Jail is a 24-hour confinement in a cell pod area – no place to walk, except for possibly one hour of recreation a day in a small area. A few other activities could be attending a religious service, going to the law library, visiting with legal counsel or reporting to medical – if necessary. In one jail where I visited clients, medium and minimum-security inmates walked to chow. Maximum-security inmates were served at their cells. Cell pods are large enclosures composed of beds and tables, or separate areas consisting of smaller cells around the walls, with tables in the middle. They’re often overflowing, with inmates sleeping on the floor – very close quarters. However, the stress is probably the worst factor. The majority of inmates are awaiting trial. Tensions are high. Mistrust is like nowhere else.  Con games are going on constantly, and some inmates become snitches for the State, hoping it will help them get a better deal. Unfortunately, it often works.

In order to get inside a jail, I needed a permission letter written by the attorney, to a Captain or Sergeant in the Sheriff’s Office who oversees visitations by legal counsel. When I would show up to see a client, and my name checked with date and time entered, I was given a badge to wear while inside. I generally had a one-hour time limit, but if I were to see more than one client, then I had however long it took to complete the visitation. One time I got so busy seeing clients (I had about 6) I didn’t watch the clock, and when I went to leave the normal way, no one was on duty. In fact, I could not see anyone down one hall or another. I felt a little panic as I forgot how to get to Intake, where new arrestees are brought in. Finally, I found Intake and explained why I was inside. Because they had seen my face before, they believed me and we had a good laugh. Maybe if this had happened after 9/11 it would not have been so funny as many rules changed after that.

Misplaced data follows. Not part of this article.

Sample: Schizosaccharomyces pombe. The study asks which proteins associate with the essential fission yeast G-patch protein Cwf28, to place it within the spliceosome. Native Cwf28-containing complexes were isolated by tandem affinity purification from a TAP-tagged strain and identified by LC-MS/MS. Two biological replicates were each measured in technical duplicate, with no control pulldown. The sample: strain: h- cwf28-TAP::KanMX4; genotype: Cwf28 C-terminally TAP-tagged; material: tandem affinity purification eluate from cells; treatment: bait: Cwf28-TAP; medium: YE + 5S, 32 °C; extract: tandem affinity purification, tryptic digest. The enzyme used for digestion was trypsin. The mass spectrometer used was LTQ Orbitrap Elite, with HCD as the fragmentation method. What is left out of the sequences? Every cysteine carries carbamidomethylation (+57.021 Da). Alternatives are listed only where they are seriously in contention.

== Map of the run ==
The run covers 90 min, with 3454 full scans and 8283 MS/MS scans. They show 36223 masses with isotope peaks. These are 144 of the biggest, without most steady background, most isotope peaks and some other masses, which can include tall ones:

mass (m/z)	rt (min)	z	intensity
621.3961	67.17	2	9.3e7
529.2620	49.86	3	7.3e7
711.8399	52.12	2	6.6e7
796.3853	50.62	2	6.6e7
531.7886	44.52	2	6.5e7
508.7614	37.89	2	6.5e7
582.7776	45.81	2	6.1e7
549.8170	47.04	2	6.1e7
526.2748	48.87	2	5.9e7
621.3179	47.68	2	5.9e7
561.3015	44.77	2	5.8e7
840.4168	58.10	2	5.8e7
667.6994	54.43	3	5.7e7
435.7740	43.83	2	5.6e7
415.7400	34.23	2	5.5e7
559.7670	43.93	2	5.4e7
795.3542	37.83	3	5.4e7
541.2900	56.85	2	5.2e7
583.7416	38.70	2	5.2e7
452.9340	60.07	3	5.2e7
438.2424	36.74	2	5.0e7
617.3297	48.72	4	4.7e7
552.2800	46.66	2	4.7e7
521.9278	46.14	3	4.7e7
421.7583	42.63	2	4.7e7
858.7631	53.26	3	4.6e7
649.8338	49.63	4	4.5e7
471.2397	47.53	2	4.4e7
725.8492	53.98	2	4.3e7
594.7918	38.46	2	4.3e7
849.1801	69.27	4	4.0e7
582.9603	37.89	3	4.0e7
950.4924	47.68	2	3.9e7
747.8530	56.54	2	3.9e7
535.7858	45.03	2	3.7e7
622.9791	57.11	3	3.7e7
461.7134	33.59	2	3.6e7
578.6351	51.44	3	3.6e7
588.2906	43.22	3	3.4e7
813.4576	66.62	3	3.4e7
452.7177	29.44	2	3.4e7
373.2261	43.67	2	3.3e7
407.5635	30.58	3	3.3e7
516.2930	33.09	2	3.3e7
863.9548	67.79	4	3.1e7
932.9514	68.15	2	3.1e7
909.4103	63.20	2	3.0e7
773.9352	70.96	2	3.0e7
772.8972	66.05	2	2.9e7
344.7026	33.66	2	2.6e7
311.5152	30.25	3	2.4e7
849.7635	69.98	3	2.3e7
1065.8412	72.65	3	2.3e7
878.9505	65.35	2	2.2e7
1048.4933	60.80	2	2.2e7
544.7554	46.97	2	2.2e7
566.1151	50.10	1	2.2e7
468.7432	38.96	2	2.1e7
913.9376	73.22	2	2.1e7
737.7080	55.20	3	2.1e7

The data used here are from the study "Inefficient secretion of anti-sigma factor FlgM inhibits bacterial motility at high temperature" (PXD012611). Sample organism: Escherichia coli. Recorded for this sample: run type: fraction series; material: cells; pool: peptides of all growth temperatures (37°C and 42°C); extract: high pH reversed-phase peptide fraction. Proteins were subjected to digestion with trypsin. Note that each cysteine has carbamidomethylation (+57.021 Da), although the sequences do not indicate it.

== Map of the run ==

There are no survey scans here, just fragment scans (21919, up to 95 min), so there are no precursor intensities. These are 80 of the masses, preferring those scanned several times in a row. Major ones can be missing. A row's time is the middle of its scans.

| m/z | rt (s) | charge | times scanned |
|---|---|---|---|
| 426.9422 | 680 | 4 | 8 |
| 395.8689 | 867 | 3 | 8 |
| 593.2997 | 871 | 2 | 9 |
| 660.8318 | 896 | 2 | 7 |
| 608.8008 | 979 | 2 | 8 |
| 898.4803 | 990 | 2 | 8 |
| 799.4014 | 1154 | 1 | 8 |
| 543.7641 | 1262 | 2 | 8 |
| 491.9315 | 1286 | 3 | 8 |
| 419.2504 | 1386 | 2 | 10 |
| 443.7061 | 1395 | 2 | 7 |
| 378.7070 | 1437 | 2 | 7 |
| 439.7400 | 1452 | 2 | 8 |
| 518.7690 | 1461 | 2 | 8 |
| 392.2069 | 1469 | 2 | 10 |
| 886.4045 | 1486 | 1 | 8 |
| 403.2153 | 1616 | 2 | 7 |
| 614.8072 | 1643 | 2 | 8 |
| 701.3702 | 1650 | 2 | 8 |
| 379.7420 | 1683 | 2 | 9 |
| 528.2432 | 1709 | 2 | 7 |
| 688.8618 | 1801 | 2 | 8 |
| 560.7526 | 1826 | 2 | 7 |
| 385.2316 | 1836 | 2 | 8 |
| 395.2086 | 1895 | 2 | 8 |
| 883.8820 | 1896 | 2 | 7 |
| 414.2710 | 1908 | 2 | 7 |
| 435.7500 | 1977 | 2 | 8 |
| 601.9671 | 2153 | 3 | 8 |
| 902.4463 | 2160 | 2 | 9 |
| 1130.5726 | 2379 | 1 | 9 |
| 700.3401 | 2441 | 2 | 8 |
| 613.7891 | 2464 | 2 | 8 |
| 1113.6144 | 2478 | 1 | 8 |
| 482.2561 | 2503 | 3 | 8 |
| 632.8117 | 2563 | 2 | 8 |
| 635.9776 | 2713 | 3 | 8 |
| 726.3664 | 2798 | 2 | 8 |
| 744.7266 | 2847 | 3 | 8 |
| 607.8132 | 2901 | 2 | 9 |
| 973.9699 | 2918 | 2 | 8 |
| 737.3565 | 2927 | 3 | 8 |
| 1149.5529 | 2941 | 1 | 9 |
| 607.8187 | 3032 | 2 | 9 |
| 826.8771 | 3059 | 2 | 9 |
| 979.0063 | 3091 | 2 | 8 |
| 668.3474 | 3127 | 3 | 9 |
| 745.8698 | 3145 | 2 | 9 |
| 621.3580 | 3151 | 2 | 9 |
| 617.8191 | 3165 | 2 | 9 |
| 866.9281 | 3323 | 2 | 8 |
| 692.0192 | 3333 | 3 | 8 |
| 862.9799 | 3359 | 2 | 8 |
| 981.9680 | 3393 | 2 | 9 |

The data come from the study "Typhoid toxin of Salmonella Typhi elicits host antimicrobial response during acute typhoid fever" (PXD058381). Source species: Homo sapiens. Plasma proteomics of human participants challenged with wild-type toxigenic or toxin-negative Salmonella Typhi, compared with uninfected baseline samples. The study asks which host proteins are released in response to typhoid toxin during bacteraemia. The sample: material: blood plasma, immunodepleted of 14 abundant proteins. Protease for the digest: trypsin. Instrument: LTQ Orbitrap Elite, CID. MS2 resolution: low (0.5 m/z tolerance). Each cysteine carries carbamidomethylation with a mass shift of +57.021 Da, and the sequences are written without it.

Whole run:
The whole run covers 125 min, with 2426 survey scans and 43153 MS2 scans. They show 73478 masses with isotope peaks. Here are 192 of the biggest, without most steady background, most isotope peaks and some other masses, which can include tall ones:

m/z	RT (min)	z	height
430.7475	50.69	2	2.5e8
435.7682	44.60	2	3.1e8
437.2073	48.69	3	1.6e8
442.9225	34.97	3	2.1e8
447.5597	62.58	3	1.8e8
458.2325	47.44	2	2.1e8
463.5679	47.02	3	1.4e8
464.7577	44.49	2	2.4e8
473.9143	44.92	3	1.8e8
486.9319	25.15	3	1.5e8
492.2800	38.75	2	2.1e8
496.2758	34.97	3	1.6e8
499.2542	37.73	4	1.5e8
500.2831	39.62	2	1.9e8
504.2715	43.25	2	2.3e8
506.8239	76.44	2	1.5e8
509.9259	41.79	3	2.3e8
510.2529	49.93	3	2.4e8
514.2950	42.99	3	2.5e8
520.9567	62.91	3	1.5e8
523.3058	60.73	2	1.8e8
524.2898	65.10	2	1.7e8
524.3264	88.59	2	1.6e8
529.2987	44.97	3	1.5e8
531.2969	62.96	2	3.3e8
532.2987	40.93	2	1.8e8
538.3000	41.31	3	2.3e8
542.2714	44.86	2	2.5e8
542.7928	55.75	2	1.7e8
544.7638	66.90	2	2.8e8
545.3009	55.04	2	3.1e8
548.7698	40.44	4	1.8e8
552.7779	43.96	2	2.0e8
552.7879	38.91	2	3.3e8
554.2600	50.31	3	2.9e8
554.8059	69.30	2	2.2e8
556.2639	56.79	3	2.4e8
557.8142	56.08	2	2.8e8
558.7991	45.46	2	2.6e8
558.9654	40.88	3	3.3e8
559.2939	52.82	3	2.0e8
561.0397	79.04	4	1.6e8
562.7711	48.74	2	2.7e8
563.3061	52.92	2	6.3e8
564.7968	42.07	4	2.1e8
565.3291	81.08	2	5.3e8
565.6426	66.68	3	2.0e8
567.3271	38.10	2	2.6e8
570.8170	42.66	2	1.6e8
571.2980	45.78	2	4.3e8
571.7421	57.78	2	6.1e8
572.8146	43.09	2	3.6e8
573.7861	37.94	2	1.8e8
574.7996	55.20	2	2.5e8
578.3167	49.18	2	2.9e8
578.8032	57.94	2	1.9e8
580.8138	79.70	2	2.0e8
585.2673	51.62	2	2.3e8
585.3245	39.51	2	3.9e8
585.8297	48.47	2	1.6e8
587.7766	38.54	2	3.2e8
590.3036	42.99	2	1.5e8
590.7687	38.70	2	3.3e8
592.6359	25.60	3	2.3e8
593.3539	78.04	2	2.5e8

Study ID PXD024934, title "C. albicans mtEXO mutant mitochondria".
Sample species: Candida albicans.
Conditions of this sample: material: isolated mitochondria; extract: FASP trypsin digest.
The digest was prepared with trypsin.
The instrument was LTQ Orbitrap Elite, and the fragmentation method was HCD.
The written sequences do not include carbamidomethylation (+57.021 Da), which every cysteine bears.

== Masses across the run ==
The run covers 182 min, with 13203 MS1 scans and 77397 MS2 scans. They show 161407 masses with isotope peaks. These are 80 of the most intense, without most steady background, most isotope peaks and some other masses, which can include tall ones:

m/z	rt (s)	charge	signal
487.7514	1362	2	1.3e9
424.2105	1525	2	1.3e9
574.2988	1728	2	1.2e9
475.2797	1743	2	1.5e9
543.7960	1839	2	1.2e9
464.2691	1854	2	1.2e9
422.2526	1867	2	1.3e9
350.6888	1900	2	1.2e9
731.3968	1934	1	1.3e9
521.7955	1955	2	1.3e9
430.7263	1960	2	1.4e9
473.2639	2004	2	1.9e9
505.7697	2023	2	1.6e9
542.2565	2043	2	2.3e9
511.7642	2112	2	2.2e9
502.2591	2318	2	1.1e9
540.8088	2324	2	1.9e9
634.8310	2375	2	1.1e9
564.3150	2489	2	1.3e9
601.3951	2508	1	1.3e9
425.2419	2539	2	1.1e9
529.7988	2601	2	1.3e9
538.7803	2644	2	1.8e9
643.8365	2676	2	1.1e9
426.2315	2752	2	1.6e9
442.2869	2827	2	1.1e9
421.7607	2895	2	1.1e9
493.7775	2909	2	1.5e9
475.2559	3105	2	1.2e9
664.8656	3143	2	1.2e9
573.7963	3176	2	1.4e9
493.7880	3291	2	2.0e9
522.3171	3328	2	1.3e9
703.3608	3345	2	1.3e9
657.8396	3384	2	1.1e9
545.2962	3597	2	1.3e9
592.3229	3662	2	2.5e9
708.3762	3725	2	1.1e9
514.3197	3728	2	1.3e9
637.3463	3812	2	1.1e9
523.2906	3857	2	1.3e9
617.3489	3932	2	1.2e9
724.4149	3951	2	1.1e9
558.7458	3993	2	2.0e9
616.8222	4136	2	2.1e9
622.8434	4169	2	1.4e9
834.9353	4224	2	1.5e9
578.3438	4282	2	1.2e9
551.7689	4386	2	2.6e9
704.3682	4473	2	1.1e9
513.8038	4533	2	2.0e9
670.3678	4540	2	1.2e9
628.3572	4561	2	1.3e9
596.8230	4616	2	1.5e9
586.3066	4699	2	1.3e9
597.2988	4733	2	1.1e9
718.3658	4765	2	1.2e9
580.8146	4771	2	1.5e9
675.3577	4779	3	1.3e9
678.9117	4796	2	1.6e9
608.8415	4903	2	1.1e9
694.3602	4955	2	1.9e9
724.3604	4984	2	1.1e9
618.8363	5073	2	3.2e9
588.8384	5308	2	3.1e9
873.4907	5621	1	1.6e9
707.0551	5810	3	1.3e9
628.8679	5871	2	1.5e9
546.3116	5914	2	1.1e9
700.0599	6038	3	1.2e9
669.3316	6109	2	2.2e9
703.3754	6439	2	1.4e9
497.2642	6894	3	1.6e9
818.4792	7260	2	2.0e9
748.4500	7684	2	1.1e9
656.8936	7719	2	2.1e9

Before 9/11, in the 1990s, I had a lot of leeway.  At this one jail, there were 5 floors. Each floor had 2 to 3 attorney rooms – mostly glass – where I was locked in with the inmate. Often, those rooms were occupied. No problem! On one particular floor, they had a broom closet with a metal bench type table. Yes, that is where I would go and meet with the client among mops, buckets and sanitizers! Actually, I got the job done very well, and could leave when I wanted to. I almost preferred this room. In the attorney room, I would have to ring a buzzer, and wait for a deputy to open the door so I could leave.

That was another story, waiting on the deputy to open the door – letting me out was not top priority. Several times I would be locked in for quite awhile because, for example, of shift changes. I would much rather been in the broom closet, and able to leave whenever I wanted.

Each jail has a different layout, therefore, it would behoove you to listen to directions thoroughly, the first time – one could get confused with all the hallways. Some used color-coded stripes on walls or floors to different wings. Video cameras were strategically placed.

Like I mentioned earlier, inmates would prefer prison to jail. Where jail is quite confining, prison allows more freedom. One could almost say, prison is like a community environment –everyone makes their own bed and does their own laundry. They have a job to do every day. If not working at a job, inmates can go to classes like GED, or learn a skill. Outside ministry programs like Prison Fellowship and Kairos, [Kairos Prison Ministry – ed.] offer church services. Typically, there will be a law library. Inmates walk to chow, can exercise or join a sports team, go to the canteen and make phone calls. All of this of course is regulated, but from this perspective, there is more of a life.

Then there is the emotional factor. In prison, they know they are there for a while. It could be a little over a year, or for life. Nevertheless, the tension of not knowing the immediate future is gone. They settle in, so to speak, to start a new life. This new life though, offers new challenges – just like in any new neighborhood. Every prison has its gangs, its predators, nice people and bad people.

Well, aren’t they all bad? You would be surprised at how many decent people find that they are suffering the consequences of a bad decision, for whatever reason. Of course, many are actually innocent. That is where I come in – the innocent! It has been my passion all the while, in criminal law, to help free the innocent – to see justice done.

Deaf Illinois inmates sue for access to interpreters – Peoria, IL – pjstar.com

Image

Deaf Illinois inmates sue for access to interpreters – Peoria, IL – pjstar.com.

I’m looking for an update to this story. Will keep you posted.